I had never read a military blog (milblog) before today. I have a hard enough time trying to keep up to date on the happenings of the war (and make sense of them.) When I started poking around the milblogosphere this afternoon, I had no idea that I would become engrossed in this activity for a solid four hours. Only class could pull me away from my computer, and even then I was late!

After my investigation, my perception of the war is already less abstract. While I still haven’t formulated my opinion, I can already tell that spending more time in this blogosphere would help me shape justified attitudes towards the war. Perhaps even more importantly, it would expose me to differing viewpoints and allow me to better understand those perspectives.

To develop and understand war policy, all sides of the story certainly need to be heard. I suggest starting with a daily snapshot of the top milblogs at milblogging.com. Check out milblogging.com’s blog’s profiles to see which ones might interest you from the get-go.  From there, it’s almost impossible not to get lost stumbling from page to page. It seems like everyone (including parents, wives, and children of the enlisted) involved in the war has an interesting story to tell. While many did stop posting to their blogs after the U.S. Army ordered soldiers to follow new rules in April 2007, this blogosphere is still incredibly active. Milblog’s have a wide variety of followers. Hollywood Refugee, for example, was angered when Kaboom was shut down for failure to properly vet a post in accordance with the new rules. There is some evidence that the U.S. military is trying to re-engage soldiers in the blogosphere. Check out the highlights from 5th Annual Milblog Conference in Arlington, VA two weekends ago (I wish I had known about this earlier!) Below is a video of General David Patreous’ opening remarks.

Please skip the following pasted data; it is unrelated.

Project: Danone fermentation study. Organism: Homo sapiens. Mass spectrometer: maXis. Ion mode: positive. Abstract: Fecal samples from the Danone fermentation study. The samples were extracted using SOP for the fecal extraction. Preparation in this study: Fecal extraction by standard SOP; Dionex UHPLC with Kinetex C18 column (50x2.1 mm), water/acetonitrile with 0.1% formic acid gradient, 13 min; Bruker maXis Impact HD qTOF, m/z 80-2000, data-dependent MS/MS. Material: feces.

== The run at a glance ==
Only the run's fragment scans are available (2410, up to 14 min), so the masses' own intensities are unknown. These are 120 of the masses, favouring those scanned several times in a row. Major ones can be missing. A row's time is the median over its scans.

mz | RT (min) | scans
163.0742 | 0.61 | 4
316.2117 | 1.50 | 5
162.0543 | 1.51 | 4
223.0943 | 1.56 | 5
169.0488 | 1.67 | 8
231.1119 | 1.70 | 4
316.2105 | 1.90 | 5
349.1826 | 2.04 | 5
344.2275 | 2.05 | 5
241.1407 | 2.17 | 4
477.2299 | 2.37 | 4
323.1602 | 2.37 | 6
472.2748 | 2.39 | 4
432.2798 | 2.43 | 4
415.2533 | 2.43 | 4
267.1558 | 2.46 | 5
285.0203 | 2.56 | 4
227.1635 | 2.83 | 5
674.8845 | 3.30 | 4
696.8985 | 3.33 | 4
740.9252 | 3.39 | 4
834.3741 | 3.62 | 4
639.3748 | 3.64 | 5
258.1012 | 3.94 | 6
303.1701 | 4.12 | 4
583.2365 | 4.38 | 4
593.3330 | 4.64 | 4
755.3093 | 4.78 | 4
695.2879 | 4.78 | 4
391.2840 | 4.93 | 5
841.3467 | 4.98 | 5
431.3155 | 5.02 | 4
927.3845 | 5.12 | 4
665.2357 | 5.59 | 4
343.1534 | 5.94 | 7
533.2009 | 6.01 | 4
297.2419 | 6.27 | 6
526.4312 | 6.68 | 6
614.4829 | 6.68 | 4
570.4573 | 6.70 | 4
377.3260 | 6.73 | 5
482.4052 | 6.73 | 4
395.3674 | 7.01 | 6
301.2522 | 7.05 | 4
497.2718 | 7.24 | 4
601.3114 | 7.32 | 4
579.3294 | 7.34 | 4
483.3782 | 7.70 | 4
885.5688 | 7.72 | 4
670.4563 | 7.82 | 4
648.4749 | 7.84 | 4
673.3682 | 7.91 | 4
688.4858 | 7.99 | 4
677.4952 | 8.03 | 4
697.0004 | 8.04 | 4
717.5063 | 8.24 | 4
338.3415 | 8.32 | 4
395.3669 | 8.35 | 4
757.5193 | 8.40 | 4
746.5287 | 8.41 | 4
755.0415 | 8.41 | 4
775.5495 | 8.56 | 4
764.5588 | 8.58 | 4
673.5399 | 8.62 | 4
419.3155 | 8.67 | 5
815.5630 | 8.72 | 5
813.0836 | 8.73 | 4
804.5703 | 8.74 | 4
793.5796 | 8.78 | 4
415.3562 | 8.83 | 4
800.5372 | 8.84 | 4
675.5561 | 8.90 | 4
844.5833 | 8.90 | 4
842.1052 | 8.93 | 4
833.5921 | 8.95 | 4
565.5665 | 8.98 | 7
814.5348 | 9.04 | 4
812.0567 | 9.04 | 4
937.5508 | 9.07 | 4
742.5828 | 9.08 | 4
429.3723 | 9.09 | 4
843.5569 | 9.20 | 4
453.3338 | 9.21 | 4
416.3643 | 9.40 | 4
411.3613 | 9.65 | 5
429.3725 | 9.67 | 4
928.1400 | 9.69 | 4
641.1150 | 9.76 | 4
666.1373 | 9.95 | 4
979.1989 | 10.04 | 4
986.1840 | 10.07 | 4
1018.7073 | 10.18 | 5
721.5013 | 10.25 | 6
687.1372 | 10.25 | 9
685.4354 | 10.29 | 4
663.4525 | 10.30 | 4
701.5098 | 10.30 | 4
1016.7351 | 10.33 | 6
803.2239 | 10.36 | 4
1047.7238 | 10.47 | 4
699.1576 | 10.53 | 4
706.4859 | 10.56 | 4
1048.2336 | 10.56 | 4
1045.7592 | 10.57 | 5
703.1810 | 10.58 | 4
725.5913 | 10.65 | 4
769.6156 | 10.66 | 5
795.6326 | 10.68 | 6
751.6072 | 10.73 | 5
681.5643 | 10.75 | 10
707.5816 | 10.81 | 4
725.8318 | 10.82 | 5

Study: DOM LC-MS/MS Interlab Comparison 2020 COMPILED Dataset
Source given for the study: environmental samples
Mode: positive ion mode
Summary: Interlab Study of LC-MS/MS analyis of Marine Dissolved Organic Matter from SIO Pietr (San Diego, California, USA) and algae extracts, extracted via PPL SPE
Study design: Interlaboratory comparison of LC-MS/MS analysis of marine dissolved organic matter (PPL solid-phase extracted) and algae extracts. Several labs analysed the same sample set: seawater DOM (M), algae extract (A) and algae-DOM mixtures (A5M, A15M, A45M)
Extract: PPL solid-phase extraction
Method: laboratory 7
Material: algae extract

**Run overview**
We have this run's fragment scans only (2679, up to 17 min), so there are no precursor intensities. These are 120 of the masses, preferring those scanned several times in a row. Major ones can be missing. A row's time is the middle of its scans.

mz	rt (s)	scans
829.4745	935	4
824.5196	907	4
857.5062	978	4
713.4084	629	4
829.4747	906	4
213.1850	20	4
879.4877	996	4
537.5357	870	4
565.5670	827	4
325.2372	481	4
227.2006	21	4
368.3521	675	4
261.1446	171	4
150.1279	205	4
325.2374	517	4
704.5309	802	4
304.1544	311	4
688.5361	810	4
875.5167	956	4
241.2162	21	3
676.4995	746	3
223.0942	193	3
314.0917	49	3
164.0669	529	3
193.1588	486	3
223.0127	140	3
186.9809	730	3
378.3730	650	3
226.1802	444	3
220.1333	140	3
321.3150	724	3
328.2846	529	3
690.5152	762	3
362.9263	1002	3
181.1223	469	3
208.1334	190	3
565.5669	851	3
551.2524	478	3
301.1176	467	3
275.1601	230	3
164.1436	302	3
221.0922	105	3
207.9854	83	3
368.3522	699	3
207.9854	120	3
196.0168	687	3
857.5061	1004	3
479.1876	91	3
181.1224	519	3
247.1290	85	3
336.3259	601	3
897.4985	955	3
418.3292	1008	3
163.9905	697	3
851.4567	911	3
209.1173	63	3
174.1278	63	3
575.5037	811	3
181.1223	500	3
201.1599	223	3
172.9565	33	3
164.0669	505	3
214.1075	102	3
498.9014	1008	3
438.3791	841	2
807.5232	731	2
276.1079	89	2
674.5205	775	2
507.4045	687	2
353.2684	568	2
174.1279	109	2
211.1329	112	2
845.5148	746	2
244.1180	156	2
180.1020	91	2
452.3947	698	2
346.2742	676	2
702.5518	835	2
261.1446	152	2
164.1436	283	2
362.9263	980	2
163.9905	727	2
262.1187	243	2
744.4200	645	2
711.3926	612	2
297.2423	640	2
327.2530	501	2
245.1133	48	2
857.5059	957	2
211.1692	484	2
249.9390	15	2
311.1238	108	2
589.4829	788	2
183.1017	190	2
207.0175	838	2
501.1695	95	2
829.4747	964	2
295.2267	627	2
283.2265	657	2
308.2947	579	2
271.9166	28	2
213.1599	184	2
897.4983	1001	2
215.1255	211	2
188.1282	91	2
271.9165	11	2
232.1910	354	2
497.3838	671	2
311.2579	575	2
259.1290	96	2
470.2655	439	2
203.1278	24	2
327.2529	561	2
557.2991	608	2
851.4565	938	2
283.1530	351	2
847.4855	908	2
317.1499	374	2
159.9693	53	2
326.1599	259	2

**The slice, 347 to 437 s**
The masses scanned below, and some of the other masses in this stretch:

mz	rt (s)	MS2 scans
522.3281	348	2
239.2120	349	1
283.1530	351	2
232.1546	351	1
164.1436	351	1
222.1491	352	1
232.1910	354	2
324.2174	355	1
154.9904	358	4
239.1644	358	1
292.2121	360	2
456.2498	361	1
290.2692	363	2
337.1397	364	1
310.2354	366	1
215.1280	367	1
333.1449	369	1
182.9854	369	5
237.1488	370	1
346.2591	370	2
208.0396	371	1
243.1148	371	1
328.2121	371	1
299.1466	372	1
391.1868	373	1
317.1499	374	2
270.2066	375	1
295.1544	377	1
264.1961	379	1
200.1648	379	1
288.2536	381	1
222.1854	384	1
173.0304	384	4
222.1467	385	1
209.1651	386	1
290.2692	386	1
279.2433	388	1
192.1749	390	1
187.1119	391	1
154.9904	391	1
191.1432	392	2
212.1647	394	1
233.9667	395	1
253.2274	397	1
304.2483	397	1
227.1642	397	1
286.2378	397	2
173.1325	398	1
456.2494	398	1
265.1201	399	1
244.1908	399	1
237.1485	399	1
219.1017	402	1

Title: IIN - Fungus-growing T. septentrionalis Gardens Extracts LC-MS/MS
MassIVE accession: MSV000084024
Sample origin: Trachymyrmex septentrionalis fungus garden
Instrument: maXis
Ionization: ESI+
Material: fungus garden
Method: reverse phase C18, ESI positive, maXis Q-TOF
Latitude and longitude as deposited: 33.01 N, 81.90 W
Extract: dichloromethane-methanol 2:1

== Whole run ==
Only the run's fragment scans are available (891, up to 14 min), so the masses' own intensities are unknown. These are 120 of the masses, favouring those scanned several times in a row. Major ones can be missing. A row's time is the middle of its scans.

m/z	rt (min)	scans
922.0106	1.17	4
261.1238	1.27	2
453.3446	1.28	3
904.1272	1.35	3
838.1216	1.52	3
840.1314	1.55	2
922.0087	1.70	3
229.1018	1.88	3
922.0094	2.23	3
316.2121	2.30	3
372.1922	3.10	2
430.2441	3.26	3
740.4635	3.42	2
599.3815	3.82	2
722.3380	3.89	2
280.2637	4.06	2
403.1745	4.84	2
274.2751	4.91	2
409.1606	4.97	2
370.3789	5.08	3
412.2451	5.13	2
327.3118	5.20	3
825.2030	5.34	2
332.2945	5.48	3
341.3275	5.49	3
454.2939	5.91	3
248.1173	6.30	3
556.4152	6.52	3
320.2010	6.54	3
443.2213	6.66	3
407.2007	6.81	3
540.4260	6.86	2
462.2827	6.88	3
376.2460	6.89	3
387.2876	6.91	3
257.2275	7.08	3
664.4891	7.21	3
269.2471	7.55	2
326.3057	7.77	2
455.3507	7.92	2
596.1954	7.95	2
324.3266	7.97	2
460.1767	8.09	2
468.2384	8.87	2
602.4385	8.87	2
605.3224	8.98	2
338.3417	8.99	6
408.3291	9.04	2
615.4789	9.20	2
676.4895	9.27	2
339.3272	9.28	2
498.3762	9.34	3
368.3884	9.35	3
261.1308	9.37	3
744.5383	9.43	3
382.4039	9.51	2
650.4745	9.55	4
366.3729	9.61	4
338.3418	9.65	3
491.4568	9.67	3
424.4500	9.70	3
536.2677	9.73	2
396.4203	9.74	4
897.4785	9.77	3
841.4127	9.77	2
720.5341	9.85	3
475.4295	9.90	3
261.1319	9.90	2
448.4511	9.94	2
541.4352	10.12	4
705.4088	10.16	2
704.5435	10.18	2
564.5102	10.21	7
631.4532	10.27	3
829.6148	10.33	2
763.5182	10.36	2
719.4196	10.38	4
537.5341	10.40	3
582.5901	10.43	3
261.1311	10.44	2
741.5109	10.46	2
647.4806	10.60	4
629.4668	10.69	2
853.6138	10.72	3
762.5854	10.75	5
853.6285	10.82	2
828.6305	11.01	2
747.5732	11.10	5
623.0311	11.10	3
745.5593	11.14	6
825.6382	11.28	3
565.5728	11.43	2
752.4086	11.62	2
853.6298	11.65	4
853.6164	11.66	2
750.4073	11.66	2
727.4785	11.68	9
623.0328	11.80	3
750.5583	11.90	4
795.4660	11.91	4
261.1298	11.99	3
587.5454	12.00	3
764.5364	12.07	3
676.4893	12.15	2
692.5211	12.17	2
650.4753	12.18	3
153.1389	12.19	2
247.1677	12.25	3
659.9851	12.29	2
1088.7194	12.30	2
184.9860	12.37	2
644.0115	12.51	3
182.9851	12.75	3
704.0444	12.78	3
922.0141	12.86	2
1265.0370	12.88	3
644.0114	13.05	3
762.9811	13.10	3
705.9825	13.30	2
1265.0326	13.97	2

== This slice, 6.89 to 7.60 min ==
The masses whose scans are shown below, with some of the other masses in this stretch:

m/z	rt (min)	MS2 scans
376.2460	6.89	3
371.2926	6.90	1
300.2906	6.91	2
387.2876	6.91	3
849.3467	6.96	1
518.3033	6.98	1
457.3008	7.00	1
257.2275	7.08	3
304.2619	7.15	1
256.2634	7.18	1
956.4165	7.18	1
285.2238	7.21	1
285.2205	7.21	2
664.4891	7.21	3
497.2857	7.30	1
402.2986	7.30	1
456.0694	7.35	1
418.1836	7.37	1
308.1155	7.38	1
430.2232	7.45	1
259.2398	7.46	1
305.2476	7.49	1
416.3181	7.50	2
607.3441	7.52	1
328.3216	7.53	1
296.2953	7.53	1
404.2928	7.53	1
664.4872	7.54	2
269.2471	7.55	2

I read Baghdad Burning’s last post about self-identification as a refugee, and it made me want to read the book. Army of Dude’s The Real Deal post was also eye-opening, and I liked the author’s use of pictures to bring his point home. From there, I decided to search for more photo essays and was introduced to the world of Michael Yon. I also liked Wings over Iraq, Afghanistan without a Clue, Stormbringer, and The Sandbox. Does anyone have any other suggestions for me?

Finally, the milblogosphere was abuzz about the leaked video (Collateral Murder) of a 2007 U.S. helicopter attack in Baghdad that claimed the lives of two Reuters employees. Be sure to watch the entire video. Do you think it’s too biased? Milbloggers certainly had a lot to say about government transparency, war tactics and the risk of on-assignment journalism. The NY Time’s At War blog also did a fantastic job of rounding up different milbloggers’ reactions to the video’s release. This situation reminds me of the conflict over Kevin Site’s video of a soldier shooting an unarmed wounded Iraqi.  It’s strange how history repeats itself.

After my explorations into the milblogosphere this afternoon, I can already say that I’m a big fan of its transparency. I’ll definitely continue to follow this online community beyond Social Media class.

Starbucks’ Promoted Tweet